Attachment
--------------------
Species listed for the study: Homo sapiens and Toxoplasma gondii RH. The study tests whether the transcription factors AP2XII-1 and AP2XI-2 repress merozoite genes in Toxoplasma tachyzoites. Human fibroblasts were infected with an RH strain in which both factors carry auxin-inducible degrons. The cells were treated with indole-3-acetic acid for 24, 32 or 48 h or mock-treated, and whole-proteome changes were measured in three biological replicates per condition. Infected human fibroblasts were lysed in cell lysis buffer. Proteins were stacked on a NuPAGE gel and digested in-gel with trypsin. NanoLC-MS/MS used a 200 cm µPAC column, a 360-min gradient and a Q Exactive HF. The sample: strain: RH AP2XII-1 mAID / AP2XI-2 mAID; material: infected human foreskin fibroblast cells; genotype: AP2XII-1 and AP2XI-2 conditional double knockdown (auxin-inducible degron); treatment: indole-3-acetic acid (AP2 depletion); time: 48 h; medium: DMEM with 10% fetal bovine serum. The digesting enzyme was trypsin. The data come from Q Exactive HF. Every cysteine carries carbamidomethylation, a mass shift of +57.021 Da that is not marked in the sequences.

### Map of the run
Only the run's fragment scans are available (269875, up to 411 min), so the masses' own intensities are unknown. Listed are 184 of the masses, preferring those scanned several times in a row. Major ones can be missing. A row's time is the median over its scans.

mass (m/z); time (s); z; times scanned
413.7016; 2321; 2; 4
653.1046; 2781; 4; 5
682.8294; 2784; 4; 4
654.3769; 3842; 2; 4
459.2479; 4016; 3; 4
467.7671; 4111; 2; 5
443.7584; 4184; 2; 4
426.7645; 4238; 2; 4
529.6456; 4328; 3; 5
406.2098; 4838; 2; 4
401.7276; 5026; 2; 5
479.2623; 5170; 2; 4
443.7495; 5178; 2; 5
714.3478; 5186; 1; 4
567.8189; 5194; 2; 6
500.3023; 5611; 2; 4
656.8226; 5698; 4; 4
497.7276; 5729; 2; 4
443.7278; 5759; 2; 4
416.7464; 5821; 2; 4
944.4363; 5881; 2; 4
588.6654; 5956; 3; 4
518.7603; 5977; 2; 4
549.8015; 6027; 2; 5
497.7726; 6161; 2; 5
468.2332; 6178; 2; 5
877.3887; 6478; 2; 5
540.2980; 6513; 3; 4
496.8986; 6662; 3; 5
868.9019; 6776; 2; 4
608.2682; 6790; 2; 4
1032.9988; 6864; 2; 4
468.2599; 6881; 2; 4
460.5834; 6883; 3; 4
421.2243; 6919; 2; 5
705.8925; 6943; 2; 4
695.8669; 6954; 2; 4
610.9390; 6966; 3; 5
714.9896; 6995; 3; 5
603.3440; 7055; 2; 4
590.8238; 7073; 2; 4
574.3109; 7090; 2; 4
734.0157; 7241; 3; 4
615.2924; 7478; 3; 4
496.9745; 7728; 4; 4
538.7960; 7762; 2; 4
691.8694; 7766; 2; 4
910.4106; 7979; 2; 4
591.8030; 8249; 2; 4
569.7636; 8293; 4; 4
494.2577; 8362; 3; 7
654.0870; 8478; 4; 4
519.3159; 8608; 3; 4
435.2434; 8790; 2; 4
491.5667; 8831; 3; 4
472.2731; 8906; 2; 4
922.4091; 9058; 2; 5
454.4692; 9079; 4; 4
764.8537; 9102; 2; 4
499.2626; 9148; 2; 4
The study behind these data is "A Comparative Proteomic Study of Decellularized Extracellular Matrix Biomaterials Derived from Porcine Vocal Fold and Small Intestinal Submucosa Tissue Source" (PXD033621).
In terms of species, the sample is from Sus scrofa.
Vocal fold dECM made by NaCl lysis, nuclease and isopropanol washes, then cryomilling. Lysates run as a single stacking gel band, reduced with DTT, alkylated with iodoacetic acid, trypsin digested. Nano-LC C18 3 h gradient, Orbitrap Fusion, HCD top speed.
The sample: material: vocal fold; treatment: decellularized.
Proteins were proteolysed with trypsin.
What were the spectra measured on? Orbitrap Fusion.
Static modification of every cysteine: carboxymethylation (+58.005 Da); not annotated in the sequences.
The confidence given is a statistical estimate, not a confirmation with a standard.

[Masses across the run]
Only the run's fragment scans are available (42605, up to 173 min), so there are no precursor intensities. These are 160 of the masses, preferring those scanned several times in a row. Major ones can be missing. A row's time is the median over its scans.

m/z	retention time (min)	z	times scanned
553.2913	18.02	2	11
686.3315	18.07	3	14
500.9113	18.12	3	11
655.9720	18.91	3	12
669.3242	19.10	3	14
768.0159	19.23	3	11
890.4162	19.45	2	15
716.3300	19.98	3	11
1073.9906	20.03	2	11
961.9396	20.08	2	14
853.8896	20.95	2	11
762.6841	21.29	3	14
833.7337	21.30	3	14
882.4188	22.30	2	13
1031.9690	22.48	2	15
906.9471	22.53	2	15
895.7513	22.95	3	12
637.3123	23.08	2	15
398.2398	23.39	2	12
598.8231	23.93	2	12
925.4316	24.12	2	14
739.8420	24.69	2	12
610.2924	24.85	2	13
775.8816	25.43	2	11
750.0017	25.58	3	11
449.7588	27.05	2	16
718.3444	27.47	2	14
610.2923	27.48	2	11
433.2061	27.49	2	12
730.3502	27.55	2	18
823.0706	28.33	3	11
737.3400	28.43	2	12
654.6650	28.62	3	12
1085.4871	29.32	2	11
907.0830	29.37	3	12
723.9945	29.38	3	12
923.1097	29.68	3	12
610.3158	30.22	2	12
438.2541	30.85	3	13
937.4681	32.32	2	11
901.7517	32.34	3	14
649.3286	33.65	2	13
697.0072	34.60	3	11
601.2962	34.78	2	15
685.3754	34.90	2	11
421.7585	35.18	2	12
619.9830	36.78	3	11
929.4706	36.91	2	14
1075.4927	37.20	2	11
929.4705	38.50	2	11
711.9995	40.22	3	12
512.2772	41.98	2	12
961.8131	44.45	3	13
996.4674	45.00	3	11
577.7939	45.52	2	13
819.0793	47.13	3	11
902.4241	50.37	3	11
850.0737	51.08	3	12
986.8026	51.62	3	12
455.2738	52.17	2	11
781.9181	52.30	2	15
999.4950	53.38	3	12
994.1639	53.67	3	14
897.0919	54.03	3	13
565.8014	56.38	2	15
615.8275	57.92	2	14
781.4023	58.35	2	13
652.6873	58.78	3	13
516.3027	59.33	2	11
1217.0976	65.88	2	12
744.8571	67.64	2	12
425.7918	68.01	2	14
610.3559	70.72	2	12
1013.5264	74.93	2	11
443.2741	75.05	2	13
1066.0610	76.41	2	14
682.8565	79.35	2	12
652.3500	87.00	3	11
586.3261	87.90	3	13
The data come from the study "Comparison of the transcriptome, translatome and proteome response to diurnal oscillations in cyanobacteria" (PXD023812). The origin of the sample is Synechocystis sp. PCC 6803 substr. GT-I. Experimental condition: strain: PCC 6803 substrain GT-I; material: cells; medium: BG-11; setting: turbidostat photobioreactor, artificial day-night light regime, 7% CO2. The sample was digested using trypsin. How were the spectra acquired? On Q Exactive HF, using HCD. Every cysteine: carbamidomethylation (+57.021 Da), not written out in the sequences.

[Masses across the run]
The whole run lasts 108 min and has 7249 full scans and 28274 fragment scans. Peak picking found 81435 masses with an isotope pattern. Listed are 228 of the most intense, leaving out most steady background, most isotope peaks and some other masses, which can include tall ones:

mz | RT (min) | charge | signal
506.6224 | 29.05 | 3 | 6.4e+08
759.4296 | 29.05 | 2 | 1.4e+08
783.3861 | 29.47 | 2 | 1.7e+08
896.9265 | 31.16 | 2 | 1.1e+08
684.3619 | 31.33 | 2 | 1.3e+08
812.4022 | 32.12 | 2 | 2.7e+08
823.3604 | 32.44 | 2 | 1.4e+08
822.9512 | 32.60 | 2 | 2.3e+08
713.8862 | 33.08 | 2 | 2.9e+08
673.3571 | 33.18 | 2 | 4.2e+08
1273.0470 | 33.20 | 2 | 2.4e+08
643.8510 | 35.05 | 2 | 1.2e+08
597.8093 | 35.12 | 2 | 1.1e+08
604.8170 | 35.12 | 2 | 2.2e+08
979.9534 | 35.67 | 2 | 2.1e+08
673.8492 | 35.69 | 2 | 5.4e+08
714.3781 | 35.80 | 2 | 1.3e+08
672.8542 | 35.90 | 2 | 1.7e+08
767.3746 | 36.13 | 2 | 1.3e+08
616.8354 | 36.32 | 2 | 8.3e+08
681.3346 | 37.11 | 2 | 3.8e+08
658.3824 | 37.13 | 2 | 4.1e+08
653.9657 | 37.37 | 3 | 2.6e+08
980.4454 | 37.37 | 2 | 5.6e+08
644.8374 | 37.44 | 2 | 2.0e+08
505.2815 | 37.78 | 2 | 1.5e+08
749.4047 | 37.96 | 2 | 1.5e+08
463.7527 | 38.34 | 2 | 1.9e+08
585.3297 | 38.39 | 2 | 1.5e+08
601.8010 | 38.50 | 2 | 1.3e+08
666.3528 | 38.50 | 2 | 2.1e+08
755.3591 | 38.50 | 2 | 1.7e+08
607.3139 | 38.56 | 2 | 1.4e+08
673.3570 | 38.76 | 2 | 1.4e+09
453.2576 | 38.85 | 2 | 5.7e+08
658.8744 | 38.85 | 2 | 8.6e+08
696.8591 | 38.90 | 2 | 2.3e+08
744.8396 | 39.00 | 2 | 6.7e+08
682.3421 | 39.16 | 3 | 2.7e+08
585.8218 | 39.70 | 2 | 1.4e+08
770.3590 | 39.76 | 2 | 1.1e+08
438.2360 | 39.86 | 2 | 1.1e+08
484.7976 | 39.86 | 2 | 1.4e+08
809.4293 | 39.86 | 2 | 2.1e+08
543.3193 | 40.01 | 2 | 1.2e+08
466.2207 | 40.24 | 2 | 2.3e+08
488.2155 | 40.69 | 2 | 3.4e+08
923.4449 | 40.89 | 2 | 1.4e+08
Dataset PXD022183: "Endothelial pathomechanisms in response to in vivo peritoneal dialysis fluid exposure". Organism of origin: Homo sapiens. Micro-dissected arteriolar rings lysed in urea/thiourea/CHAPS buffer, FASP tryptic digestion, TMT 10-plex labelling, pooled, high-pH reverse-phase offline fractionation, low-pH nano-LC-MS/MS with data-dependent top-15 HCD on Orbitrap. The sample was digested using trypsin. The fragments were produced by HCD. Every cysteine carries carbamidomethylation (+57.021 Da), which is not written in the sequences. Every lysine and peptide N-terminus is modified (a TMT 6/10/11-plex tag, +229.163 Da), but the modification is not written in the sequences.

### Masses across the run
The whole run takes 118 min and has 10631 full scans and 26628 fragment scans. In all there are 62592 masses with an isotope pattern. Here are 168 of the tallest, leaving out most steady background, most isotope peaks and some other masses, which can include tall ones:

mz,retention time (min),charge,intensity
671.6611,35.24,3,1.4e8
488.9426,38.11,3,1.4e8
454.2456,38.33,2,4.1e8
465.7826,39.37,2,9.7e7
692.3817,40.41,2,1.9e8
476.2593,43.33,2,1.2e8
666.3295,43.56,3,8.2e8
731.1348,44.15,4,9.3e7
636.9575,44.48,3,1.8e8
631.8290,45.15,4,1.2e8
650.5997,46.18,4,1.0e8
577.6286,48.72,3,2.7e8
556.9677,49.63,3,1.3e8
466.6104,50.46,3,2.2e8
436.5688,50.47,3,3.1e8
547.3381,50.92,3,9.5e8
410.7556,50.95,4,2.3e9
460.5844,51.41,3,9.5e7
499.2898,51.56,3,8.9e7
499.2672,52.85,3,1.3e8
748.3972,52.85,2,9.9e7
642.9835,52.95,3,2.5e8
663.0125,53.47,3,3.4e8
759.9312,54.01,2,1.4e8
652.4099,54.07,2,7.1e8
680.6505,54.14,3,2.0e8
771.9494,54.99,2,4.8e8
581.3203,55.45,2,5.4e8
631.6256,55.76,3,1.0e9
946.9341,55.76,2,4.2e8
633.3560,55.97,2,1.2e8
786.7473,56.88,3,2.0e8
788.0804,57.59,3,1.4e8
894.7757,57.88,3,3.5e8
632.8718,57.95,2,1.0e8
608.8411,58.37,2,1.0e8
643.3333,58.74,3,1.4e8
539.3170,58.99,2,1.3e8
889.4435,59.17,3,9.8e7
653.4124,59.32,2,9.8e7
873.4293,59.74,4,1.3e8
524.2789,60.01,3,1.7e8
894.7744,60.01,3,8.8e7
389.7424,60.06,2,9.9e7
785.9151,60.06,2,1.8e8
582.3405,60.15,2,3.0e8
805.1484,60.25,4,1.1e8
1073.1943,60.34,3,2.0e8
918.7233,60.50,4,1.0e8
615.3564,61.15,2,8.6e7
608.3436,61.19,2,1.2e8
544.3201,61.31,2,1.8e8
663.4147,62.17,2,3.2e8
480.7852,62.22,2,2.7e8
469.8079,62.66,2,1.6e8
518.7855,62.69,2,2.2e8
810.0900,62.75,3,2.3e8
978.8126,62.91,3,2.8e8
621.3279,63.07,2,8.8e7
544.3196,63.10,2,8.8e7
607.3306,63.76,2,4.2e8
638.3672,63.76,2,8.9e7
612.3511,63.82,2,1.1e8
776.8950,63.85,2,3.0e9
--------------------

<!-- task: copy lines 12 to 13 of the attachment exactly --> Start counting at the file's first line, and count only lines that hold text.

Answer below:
426.7645; 4238; 2; 4
529.6456; 4328; 3; 5